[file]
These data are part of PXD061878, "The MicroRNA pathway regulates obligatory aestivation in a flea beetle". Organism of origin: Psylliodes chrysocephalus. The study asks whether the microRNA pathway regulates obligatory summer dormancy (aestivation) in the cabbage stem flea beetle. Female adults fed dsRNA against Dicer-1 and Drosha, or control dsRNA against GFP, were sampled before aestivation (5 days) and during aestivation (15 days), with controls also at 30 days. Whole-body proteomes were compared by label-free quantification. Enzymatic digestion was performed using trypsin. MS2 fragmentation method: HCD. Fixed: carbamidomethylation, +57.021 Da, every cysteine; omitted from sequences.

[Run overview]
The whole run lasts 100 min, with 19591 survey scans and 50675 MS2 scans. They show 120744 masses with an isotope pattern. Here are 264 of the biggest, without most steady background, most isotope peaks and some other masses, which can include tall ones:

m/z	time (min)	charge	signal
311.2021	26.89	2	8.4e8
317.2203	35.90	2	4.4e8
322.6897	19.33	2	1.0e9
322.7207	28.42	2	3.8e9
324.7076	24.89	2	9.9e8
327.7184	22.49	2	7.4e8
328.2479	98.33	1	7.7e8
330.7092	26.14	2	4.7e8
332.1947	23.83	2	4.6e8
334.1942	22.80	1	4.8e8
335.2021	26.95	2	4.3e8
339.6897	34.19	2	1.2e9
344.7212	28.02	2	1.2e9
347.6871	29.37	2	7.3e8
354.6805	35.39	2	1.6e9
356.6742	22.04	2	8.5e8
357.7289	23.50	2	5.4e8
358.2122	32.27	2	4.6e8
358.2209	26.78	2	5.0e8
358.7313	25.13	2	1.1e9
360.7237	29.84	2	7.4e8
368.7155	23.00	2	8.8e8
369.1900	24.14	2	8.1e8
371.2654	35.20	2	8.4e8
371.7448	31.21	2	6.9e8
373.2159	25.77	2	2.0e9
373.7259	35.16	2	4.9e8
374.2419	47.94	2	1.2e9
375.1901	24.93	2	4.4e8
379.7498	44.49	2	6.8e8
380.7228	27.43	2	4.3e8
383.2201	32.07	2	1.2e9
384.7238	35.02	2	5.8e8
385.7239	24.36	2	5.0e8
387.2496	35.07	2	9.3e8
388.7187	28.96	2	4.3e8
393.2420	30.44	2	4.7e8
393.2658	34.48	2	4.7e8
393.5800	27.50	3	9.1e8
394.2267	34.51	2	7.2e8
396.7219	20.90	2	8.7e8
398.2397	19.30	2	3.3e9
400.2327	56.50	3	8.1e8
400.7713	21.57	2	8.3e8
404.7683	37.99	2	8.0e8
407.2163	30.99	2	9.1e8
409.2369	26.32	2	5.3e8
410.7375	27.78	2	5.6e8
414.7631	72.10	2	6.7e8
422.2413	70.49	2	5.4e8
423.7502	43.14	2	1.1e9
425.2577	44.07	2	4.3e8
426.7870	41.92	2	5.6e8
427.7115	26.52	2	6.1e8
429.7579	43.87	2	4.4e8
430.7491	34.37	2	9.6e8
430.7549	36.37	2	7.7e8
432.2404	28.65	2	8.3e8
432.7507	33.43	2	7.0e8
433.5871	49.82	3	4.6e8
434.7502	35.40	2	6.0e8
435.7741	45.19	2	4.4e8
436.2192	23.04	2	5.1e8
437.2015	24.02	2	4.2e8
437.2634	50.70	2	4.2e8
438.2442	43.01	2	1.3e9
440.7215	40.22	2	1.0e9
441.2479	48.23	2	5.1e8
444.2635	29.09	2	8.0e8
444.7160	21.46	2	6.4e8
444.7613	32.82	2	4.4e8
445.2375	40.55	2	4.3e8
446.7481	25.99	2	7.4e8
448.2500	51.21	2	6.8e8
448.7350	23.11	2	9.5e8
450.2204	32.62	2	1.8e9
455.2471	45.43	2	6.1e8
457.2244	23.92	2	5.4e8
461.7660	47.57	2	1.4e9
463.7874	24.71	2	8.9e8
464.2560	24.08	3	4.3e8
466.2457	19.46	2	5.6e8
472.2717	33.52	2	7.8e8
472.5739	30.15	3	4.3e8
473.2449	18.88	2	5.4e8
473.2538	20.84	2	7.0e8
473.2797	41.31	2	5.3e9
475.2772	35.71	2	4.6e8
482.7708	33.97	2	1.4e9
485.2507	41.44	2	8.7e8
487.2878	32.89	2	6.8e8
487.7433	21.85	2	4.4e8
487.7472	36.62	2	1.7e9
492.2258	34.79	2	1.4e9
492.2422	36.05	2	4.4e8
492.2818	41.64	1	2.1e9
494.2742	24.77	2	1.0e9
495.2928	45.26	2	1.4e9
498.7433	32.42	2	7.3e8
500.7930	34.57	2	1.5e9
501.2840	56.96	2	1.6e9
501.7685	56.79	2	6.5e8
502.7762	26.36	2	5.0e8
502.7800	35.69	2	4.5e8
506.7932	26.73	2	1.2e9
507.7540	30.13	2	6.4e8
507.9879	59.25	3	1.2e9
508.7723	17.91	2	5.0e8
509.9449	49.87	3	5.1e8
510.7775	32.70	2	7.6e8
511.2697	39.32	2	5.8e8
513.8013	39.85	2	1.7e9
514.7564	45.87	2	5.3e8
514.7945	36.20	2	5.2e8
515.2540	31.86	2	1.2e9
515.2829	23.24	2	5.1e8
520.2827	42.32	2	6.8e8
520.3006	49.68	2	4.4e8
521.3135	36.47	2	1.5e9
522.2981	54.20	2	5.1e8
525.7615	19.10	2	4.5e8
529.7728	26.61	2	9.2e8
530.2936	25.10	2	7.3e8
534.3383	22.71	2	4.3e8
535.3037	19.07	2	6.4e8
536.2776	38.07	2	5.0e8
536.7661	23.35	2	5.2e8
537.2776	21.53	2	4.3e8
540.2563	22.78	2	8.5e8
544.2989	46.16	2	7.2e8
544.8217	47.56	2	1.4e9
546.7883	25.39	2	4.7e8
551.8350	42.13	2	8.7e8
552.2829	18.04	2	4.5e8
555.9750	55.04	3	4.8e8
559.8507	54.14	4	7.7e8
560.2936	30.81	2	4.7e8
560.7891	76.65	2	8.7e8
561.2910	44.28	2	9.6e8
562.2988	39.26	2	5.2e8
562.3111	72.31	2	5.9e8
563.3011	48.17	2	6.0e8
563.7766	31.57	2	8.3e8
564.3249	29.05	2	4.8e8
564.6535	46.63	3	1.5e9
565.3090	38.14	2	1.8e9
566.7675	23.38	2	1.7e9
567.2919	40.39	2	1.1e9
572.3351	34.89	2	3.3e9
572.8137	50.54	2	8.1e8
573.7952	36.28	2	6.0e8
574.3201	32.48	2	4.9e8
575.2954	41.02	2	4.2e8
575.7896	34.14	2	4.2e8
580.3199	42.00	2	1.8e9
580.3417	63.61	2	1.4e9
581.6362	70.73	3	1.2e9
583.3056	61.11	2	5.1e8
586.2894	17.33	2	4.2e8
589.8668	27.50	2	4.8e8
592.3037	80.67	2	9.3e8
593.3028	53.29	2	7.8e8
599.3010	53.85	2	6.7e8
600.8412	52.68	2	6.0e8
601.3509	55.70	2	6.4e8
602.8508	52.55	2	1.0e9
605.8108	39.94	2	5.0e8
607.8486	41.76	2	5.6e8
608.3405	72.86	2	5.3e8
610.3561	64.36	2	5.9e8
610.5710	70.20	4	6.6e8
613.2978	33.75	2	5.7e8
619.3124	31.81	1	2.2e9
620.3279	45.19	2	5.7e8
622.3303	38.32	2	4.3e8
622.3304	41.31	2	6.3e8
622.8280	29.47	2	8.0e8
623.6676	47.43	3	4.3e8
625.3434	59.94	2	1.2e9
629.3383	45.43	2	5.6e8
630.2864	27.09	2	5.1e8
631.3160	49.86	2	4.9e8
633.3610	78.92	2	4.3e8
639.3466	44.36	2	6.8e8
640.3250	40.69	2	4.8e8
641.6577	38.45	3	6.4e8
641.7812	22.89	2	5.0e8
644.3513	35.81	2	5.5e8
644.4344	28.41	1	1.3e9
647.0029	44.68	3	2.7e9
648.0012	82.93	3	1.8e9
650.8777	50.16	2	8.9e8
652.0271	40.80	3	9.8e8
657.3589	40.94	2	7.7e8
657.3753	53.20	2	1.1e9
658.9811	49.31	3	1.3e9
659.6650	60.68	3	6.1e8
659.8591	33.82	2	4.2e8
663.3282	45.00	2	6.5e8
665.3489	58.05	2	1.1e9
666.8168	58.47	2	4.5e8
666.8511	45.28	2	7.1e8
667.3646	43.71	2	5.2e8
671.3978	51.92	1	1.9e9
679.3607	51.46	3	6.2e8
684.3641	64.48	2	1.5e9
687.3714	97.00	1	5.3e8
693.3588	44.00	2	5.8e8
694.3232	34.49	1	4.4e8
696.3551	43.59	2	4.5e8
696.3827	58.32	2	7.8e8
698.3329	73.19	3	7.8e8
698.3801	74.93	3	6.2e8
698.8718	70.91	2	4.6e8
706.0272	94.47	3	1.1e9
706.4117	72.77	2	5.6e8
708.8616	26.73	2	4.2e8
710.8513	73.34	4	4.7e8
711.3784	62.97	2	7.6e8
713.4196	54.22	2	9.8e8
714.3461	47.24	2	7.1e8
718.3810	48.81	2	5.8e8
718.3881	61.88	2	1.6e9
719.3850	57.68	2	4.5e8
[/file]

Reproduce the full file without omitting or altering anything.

These data are part of PXD061878, "The MicroRNA pathway regulates obligatory aestivation in a flea beetle". Organism of origin: Psylliodes chrysocephalus. The study asks whether the microRNA pathway regulates obligatory summer dormancy (aestivation) in the cabbage stem flea beetle. Female adults fed dsRNA against Dicer-1 and Drosha, or control dsRNA against GFP, were sampled before aestivation (5 days) and during aestivation (15 days), with controls also at 30 days. Whole-body proteomes were compared by label-free quantification. Enzymatic digestion was performed using trypsin. MS2 fragmentation method: HCD. Fixed: carbamidomethylation, +57.021 Da, every cysteine; omitted from sequences.

[Run overview]
The whole run lasts 100 min, with 19591 survey scans and 50675 MS2 scans. They show 120744 masses with an isotope pattern. Here are 264 of the biggest, without most steady background, most isotope peaks and some other masses, which can include tall ones:

m/z	time (min)	charge	signal
311.2021	26.89	2	8.4e8
317.2203	35.90	2	4.4e8
322.6897	19.33	2	1.0e9
322.7207	28.42	2	3.8e9
324.7076	24.89	2	9.9e8
327.7184	22.49	2	7.4e8
328.2479	98.33	1	7.7e8
330.7092	26.14	2	4.7e8
332.1947	23.83	2	4.6e8
334.1942	22.80	1	4.8e8
335.2021	26.95	2	4.3e8
339.6897	34.19	2	1.2e9
344.7212	28.02	2	1.2e9
347.6871	29.37	2	7.3e8
354.6805	35.39	2	1.6e9
356.6742	22.04	2	8.5e8
357.7289	23.50	2	5.4e8
358.2122	32.27	2	4.6e8
358.2209	26.78	2	5.0e8
358.7313	25.13	2	1.1e9
360.7237	29.84	2	7.4e8
368.7155	23.00	2	8.8e8
369.1900	24.14	2	8.1e8
371.2654	35.20	2	8.4e8
371.7448	31.21	2	6.9e8
373.2159	25.77	2	2.0e9
373.7259	35.16	2	4.9e8
374.2419	47.94	2	1.2e9
375.1901	24.93	2	4.4e8
379.7498	44.49	2	6.8e8
380.7228	27.43	2	4.3e8
383.2201	32.07	2	1.2e9
384.7238	35.02	2	5.8e8
385.7239	24.36	2	5.0e8
387.2496	35.07	2	9.3e8
388.7187	28.96	2	4.3e8
393.2420	30.44	2	4.7e8
393.2658	34.48	2	4.7e8
393.5800	27.50	3	9.1e8
394.2267	34.51	2	7.2e8
396.7219	20.90	2	8.7e8
398.2397	19.30	2	3.3e9
400.2327	56.50	3	8.1e8
400.7713	21.57	2	8.3e8
404.7683	37.99	2	8.0e8
407.2163	30.99	2	9.1e8
409.2369	26.32	2	5.3e8
410.7375	27.78	2	5.6e8
414.7631	72.10	2	6.7e8
422.2413	70.49	2	5.4e8
423.7502	43.14	2	1.1e9
425.2577	44.07	2	4.3e8
426.7870	41.92	2	5.6e8
427.7115	26.52	2	6.1e8
429.7579	43.87	2	4.4e8
430.7491	34.37	2	9.6e8
430.7549	36.37	2	7.7e8
432.2404	28.65	2	8.3e8
432.7507	33.43	2	7.0e8
433.5871	49.82	3	4.6e8
434.7502	35.40	2	6.0e8
435.7741	45.19	2	4.4e8
436.2192	23.04	2	5.1e8
437.2015	24.02	2	4.2e8
437.2634	50.70	2	4.2e8
438.2442	43.01	2	1.3e9
440.7215	40.22	2	1.0e9
441.2479	48.23	2	5.1e8
444.2635	29.09	2	8.0e8
444.7160	21.46	2	6.4e8
444.7613	32.82	2	4.4e8
445.2375	40.55	2	4.3e8
446.7481	25.99	2	7.4e8
448.2500	51.21	2	6.8e8
448.7350	23.11	2	9.5e8
450.2204	32.62	2	1.8e9
455.2471	45.43	2	6.1e8
457.2244	23.92	2	5.4e8
461.7660	47.57	2	1.4e9
463.7874	24.71	2	8.9e8
464.2560	24.08	3	4.3e8
466.2457	19.46	2	5.6e8
472.2717	33.52	2	7.8e8
472.5739	30.15	3	4.3e8
473.2449	18.88	2	5.4e8
473.2538	20.84	2	7.0e8
473.2797	41.31	2	5.3e9
475.2772	35.71	2	4.6e8
482.7708	33.97	2	1.4e9
485.2507	41.44	2	8.7e8
487.2878	32.89	2	6.8e8
487.7433	21.85	2	4.4e8
487.7472	36.62	2	1.7e9
492.2258	34.79	2	1.4e9
492.2422	36.05	2	4.4e8
492.2818	41.64	1	2.1e9
494.2742	24.77	2	1.0e9
495.2928	45.26	2	1.4e9
498.7433	32.42	2	7.3e8
500.7930	34.57	2	1.5e9
501.2840	56.96	2	1.6e9
501.7685	56.79	2	6.5e8
502.7762	26.36	2	5.0e8
502.7800	35.69	2	4.5e8
506.7932	26.73	2	1.2e9
507.7540	30.13	2	6.4e8
507.9879	59.25	3	1.2e9
508.7723	17.91	2	5.0e8
509.9449	49.87	3	5.1e8
510.7775	32.70	2	7.6e8
511.2697	39.32	2	5.8e8
513.8013	39.85	2	1.7e9
514.7564	45.87	2	5.3e8
514.7945	36.20	2	5.2e8
515.2540	31.86	2	1.2e9
515.2829	23.24	2	5.1e8
520.2827	42.32	2	6.8e8
520.3006	49.68	2	4.4e8
521.3135	36.47	2	1.5e9
522.2981	54.20	2	5.1e8
525.7615	19.10	2	4.5e8
529.7728	26.61	2	9.2e8
530.2936	25.10	2	7.3e8
534.3383	22.71	2	4.3e8
535.3037	19.07	2	6.4e8
536.2776	38.07	2	5.0e8
536.7661	23.35	2	5.2e8
537.2776	21.53	2	4.3e8
540.2563	22.78	2	8.5e8
544.2989	46.16	2	7.2e8
544.8217	47.56	2	1.4e9
546.7883	25.39	2	4.7e8
551.8350	42.13	2	8.7e8
552.2829	18.04	2	4.5e8
555.9750	55.04	3	4.8e8
559.8507	54.14	4	7.7e8
560.2936	30.81	2	4.7e8
560.7891	76.65	2	8.7e8
561.2910	44.28	2	9.6e8
562.2988	39.26	2	5.2e8
562.3111	72.31	2	5.9e8
563.3011	48.17	2	6.0e8
563.7766	31.57	2	8.3e8
564.3249	29.05	2	4.8e8
564.6535	46.63	3	1.5e9
565.3090	38.14	2	1.8e9
566.7675	23.38	2	1.7e9
567.2919	40.39	2	1.1e9
572.3351	34.89	2	3.3e9
572.8137	50.54	2	8.1e8
573.7952	36.28	2	6.0e8
574.3201	32.48	2	4.9e8
575.2954	41.02	2	4.2e8
575.7896	34.14	2	4.2e8
580.3199	42.00	2	1.8e9
580.3417	63.61	2	1.4e9
581.6362	70.73	3	1.2e9
583.3056	61.11	2	5.1e8
586.2894	17.33	2	4.2e8
589.8668	27.50	2	4.8e8
592.3037	80.67	2	9.3e8
593.3028	53.29	2	7.8e8
599.3010	53.85	2	6.7e8
600.8412	52.68	2	6.0e8
601.3509	55.70	2	6.4e8
602.8508	52.55	2	1.0e9
605.8108	39.94	2	5.0e8
607.8486	41.76	2	5.6e8
608.3405	72.86	2	5.3e8
610.3561	64.36	2	5.9e8
610.5710	70.20	4	6.6e8
613.2978	33.75	2	5.7e8
619.3124	31.81	1	2.2e9
620.3279	45.19	2	5.7e8
622.3303	38.32	2	4.3e8
622.3304	41.31	2	6.3e8
622.8280	29.47	2	8.0e8
623.6676	47.43	3	4.3e8
625.3434	59.94	2	1.2e9
629.3383	45.43	2	5.6e8
630.2864	27.09	2	5.1e8
631.3160	49.86	2	4.9e8
633.3610	78.92	2	4.3e8
639.3466	44.36	2	6.8e8
640.3250	40.69	2	4.8e8
641.6577	38.45	3	6.4e8
641.7812	22.89	2	5.0e8
644.3513	35.81	2	5.5e8
644.4344	28.41	1	1.3e9
647.0029	44.68	3	2.7e9
648.0012	82.93	3	1.8e9
650.8777	50.16	2	8.9e8
652.0271	40.80	3	9.8e8
657.3589	40.94	2	7.7e8
657.3753	53.20	2	1.1e9
658.9811	49.31	3	1.3e9
659.6650	60.68	3	6.1e8
659.8591	33.82	2	4.2e8
663.3282	45.00	2	6.5e8
665.3489	58.05	2	1.1e9
666.8168	58.47	2	4.5e8
666.8511	45.28	2	7.1e8
667.3646	43.71	2	5.2e8
671.3978	51.92	1	1.9e9
679.3607	51.46	3	6.2e8
684.3641	64.48	2	1.5e9
687.3714	97.00	1	5.3e8
693.3588	44.00	2	5.8e8
694.3232	34.49	1	4.4e8
696.3551	43.59	2	4.5e8
696.3827	58.32	2	7.8e8
698.3329	73.19	3	7.8e8
698.3801	74.93	3	6.2e8
698.8718	70.91	2	4.6e8
706.0272	94.47	3	1.1e9
706.4117	72.77	2	5.6e8
708.8616	26.73	2	4.2e8
710.8513	73.34	4	4.7e8
711.3784	62.97	2	7.6e8
713.4196	54.22	2	9.8e8
714.3461	47.24	2	7.1e8
718.3810	48.81	2	5.8e8
718.3881	61.88	2	1.6e9
719.3850	57.68	2	4.5e8